At the end of a week which brought a Twitter debate on the relative importance of adult and children’s theatre, it seemed apt that we found ourselves at a children’s show. Admittedly, this is not an infrequent occurrence for our family, this being our second visit to the Albany in as many weeks. Being a serial visitor does have its benefits, the first of which was collecting Crotchet’s baseball cap that she left behind last week. We also managed to avoid last Sunday’s rookie error and queued in good time to sit near the front, despite the Munchkins protesting that they really would rather
sit stand up high and lean over the balcony rail. Mummy made some non-committal empathetic noises about how lovely last week’s seats were before ushering them into the stalls, and settled down to watch The Boy and the Mermaid (a Paper Balloon production inspired by the real life experiences of refugees).
It began, as all good shows do, with a song. More accurately, a sea shanty sung by a trio of fisher-folk sporting impressive woolly beards. In a jolly opening section, during which the house lights remained on, the audience got to know these sea-faring storytellers who love nothing more than a nice cup of tea. There followed the traditional audience participation section, in which we were encouraged to clap and stamp along with some more sea shanties that set the scene for the story to come, and learned the words to a song that may just become important later. Main sail duly hoisted with a little help from the audience, the lights went down to signify the start of the story. And soon our fishy friends transported us to a topsy turvy town on a cliff-edge, to tell the tale of the townsfolk afraid of strangers from the sea.
And as the room got darker, so did the story. We learned of angry fishing families who cast the blame for empty nets upon outsiders they believed to be stealing their fish. Townspeople who put up barriers to stem the tide of thieving Merfolk. We met a boy who lived in a lighthouse. A boy whose dreams of the sea were dampened by his Grandmother, who feared he may meet the same end as his fisherman father. Following an upbeat interlude from Funktopus, the rapping Octopus, we witnessed the boy lured to the sea by the song of a siren. Predictably peril followed, with the boy falling into the water. Rescued by the mermaid, he followed her to her underwater home where he learned of its destruction and the truth about the monster eating all the fish. But then both were hauled into the nets of local fishermen who imprisoned the mermaid and tried her for the crime of being a foul fishy creature.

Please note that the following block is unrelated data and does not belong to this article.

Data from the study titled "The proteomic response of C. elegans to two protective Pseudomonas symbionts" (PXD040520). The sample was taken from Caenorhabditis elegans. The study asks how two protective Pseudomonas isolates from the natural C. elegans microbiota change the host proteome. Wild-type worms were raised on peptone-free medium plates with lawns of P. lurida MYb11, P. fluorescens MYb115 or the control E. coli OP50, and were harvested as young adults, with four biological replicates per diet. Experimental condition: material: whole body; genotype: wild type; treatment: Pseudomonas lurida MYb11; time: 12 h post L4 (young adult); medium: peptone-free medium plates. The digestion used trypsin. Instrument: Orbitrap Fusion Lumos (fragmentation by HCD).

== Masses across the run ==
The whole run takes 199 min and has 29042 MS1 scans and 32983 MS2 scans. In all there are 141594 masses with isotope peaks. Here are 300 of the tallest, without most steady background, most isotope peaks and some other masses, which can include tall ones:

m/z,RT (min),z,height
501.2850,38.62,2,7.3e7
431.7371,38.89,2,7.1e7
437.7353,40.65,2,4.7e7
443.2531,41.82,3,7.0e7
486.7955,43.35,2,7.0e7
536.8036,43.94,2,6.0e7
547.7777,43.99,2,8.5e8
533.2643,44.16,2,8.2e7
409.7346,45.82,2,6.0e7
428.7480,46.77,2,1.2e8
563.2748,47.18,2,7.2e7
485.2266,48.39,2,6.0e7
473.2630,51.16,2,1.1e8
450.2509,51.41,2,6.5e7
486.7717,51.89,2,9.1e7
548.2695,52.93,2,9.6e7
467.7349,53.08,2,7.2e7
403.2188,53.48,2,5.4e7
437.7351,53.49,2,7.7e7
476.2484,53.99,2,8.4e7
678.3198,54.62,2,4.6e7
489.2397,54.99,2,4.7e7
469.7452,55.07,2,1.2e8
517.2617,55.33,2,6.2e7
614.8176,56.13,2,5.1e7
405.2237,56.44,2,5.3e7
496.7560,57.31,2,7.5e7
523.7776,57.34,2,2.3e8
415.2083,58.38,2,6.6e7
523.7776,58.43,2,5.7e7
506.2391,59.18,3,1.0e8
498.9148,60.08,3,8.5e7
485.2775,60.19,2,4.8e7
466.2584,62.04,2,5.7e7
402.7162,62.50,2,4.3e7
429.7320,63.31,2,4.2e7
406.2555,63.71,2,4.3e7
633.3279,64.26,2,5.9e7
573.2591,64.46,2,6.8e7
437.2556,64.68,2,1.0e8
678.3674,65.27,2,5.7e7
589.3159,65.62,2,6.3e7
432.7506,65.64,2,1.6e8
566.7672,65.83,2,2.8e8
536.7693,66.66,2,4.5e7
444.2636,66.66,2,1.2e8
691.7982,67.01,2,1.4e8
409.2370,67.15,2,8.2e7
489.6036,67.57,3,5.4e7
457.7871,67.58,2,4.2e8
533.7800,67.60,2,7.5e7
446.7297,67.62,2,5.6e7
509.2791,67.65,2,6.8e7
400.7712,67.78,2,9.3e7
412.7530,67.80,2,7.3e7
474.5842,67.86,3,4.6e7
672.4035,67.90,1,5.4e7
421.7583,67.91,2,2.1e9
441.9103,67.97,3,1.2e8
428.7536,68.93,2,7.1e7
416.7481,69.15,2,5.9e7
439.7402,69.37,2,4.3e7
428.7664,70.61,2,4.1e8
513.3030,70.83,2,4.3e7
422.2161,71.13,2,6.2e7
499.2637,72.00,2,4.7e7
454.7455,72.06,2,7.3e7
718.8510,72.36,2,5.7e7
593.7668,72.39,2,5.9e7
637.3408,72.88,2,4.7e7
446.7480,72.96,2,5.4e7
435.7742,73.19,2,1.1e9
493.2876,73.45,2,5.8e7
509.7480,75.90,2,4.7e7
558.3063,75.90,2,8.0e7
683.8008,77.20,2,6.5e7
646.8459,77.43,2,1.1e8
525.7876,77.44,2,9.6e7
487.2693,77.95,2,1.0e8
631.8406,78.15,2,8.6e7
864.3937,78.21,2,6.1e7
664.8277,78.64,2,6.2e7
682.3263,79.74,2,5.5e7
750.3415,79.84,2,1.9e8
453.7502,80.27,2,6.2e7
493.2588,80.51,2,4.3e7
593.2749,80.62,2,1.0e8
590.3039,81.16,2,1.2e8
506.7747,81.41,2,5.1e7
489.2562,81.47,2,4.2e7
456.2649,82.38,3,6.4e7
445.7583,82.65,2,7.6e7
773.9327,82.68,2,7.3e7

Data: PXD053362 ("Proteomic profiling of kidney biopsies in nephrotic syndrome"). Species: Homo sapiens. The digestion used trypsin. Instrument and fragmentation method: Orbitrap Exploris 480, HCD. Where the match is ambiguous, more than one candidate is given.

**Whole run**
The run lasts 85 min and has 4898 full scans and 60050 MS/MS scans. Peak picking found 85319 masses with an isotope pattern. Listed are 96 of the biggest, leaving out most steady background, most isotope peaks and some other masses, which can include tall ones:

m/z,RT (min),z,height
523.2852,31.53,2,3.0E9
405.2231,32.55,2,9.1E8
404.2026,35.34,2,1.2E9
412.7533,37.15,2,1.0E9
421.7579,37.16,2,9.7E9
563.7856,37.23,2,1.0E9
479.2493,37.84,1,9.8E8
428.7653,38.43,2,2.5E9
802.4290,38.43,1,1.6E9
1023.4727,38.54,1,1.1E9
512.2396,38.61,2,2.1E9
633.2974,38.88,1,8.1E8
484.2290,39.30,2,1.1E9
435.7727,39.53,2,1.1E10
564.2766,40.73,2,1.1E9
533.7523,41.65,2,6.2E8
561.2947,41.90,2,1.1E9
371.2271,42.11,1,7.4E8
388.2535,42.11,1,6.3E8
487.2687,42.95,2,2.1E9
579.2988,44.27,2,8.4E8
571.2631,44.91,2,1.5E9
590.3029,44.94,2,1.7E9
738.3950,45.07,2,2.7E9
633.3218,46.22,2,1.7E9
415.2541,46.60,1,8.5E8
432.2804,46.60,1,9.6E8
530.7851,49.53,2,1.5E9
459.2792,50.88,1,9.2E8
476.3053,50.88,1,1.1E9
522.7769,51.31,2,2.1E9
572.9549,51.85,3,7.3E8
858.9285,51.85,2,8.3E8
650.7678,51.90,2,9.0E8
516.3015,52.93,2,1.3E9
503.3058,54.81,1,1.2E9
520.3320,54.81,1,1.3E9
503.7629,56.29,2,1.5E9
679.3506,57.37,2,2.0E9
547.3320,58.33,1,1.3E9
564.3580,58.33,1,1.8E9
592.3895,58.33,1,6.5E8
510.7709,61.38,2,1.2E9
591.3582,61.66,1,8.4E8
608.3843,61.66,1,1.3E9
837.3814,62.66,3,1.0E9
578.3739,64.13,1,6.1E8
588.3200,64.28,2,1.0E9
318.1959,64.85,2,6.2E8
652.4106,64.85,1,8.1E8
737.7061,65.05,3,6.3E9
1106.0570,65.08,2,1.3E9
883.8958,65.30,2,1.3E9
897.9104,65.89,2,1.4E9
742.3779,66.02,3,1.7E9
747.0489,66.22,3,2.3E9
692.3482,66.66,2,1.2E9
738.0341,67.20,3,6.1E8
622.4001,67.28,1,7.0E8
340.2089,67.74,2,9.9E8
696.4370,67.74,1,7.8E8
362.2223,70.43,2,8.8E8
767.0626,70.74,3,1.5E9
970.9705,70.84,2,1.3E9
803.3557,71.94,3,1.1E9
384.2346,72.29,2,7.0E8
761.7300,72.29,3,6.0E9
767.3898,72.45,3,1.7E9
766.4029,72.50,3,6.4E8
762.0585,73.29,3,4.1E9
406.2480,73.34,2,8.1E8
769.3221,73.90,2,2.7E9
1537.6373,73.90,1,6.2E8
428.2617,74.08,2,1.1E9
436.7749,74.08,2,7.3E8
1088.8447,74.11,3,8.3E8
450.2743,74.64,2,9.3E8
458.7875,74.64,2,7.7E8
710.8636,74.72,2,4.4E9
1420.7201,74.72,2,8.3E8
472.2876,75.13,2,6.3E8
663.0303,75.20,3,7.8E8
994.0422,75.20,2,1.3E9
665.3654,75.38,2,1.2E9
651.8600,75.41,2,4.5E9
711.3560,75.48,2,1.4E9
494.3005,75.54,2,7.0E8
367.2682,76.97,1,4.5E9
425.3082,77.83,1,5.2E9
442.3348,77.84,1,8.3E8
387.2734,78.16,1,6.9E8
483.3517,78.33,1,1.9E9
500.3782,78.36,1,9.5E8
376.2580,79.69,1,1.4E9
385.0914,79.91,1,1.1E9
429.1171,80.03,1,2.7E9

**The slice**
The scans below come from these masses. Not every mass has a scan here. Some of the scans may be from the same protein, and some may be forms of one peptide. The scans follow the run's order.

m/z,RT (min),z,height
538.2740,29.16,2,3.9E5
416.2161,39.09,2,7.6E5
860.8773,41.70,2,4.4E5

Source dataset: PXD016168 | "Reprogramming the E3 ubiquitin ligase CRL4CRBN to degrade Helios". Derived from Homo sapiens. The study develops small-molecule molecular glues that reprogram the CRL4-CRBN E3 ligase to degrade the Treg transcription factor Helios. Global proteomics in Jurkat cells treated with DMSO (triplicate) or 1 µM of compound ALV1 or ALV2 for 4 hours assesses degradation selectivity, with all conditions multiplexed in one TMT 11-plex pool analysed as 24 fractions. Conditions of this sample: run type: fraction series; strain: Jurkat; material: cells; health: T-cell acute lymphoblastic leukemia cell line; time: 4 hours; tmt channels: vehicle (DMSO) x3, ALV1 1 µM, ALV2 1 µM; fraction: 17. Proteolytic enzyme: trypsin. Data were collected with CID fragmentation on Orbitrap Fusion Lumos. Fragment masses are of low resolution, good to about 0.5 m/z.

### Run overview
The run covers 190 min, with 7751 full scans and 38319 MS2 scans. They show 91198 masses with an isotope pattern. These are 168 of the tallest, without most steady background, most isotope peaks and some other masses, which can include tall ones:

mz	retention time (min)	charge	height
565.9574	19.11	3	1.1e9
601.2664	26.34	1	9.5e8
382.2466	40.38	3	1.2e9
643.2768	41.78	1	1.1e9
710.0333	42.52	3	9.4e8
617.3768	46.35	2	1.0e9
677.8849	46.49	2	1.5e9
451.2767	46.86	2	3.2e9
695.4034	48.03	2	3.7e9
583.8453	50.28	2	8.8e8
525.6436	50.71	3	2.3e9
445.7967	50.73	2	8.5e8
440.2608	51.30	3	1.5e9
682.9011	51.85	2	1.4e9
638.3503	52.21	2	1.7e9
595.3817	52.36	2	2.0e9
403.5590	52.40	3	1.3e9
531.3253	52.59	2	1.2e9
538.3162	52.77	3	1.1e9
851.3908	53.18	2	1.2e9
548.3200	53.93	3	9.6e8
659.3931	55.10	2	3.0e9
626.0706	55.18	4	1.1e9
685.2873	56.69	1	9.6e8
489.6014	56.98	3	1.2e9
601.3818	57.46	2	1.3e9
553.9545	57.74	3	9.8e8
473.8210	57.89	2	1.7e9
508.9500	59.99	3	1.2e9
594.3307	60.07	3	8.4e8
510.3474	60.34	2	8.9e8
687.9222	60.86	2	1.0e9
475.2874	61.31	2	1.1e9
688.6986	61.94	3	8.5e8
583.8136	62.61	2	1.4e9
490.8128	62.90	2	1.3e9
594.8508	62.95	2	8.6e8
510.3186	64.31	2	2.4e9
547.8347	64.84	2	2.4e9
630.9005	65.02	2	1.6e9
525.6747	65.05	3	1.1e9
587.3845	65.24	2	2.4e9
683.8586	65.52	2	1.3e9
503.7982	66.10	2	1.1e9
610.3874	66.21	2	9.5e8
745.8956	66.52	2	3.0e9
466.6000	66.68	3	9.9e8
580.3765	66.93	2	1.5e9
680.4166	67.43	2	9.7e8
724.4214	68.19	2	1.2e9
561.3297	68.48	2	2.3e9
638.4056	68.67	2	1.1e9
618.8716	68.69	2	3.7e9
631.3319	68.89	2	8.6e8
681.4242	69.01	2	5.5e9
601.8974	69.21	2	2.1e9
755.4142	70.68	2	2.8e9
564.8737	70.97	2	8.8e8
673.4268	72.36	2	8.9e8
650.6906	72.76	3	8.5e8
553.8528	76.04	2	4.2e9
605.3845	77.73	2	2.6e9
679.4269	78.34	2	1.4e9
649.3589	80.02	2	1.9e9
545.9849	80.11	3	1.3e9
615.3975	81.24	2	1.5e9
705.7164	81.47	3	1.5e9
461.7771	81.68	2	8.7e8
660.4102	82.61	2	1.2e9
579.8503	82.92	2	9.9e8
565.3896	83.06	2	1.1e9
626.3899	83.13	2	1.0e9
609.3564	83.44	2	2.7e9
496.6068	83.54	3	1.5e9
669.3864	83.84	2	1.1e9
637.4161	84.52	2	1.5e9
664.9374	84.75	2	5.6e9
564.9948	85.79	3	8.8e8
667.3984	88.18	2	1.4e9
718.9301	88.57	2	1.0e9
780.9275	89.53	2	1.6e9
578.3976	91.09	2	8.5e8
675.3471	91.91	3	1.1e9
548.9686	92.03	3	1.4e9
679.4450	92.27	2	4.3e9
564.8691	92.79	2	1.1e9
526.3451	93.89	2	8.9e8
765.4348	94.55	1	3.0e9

Did the boy successfully convince the townsfolk of the error of their ways? Or did the mermaid end up battered and served with chips and tartar sauce? Without wanting to spoil the entire story, it is safe to say that The Boy and the Mermaid is ultimately a tale about helping people in need and how people are stronger when they work together. As well as the healing powers of a nice cup of tea.
And in this spirit, the audience is integral to the resolution of the story, with the songs and actions learned at the start recurring at pivotal moments. Perhaps the most effective of these was the transformation of the seemingly trivial “hoist the main sail” action into a sea of helping hands. But there was also something very moving about the whole room united in song. And the adaptation of the recurring tea theme to remind us of the positive contributions that migrants can make to a community.
Rather like the sea, The Boy and the Mermaid is deeper than it first appears. It is a moving tale with clear resonance in today’s stormy political climate, told beautifully through innovative use of lighting, music and staging. The hardworking, energetic cast (Alex Kanefsky, Dorie Kinnear and Joseph Hardy) brought the story to life using a range of different techniques that demonstrated the versatility of puppets and sea shanties. The book is clever and Darren Clark’s song lyrics as witty in places as any Mummy has heard in an adult show. Joseph Hardy also demonstrated some impressive accordion skills. Masterfully balancing light and shade (in more than one sense), this hour long show managed to keep the audience enthralled throughout. And, knowing that audience, it ended with a repeat of the Funktopus rap (which Crotchet – now sporting her baseball cap backwards – declared to be her favourite). And a good old bubble machine.
In producing The Boy and the Mermaid, Paper Balloon demonstrates that it is perfectly possible to create contemporary theatre for children which is every bit as thought-provoking as adult shows. And not just for the children. This inclusive production is also commendable for producing a comprehensive visual resource for attendees with ASD and similar conditions. (Mummy admits that this was also a useful crib sheet for writing her summary of the story!) It was also really lovely to see the staff at the Albany sensitively taking a little boy with ear defenders for a tour of the empty theatre to prepare him for the show.
At a time when our country is bitterly divided it was refreshing to spend an hour immersed in a world where people learn to respect and appreciate the differences of others. And for this, Mummy awards the show a well-deserved rating of raindrops, whiskers, kettles and mittens (aka four out of five of my favourite things).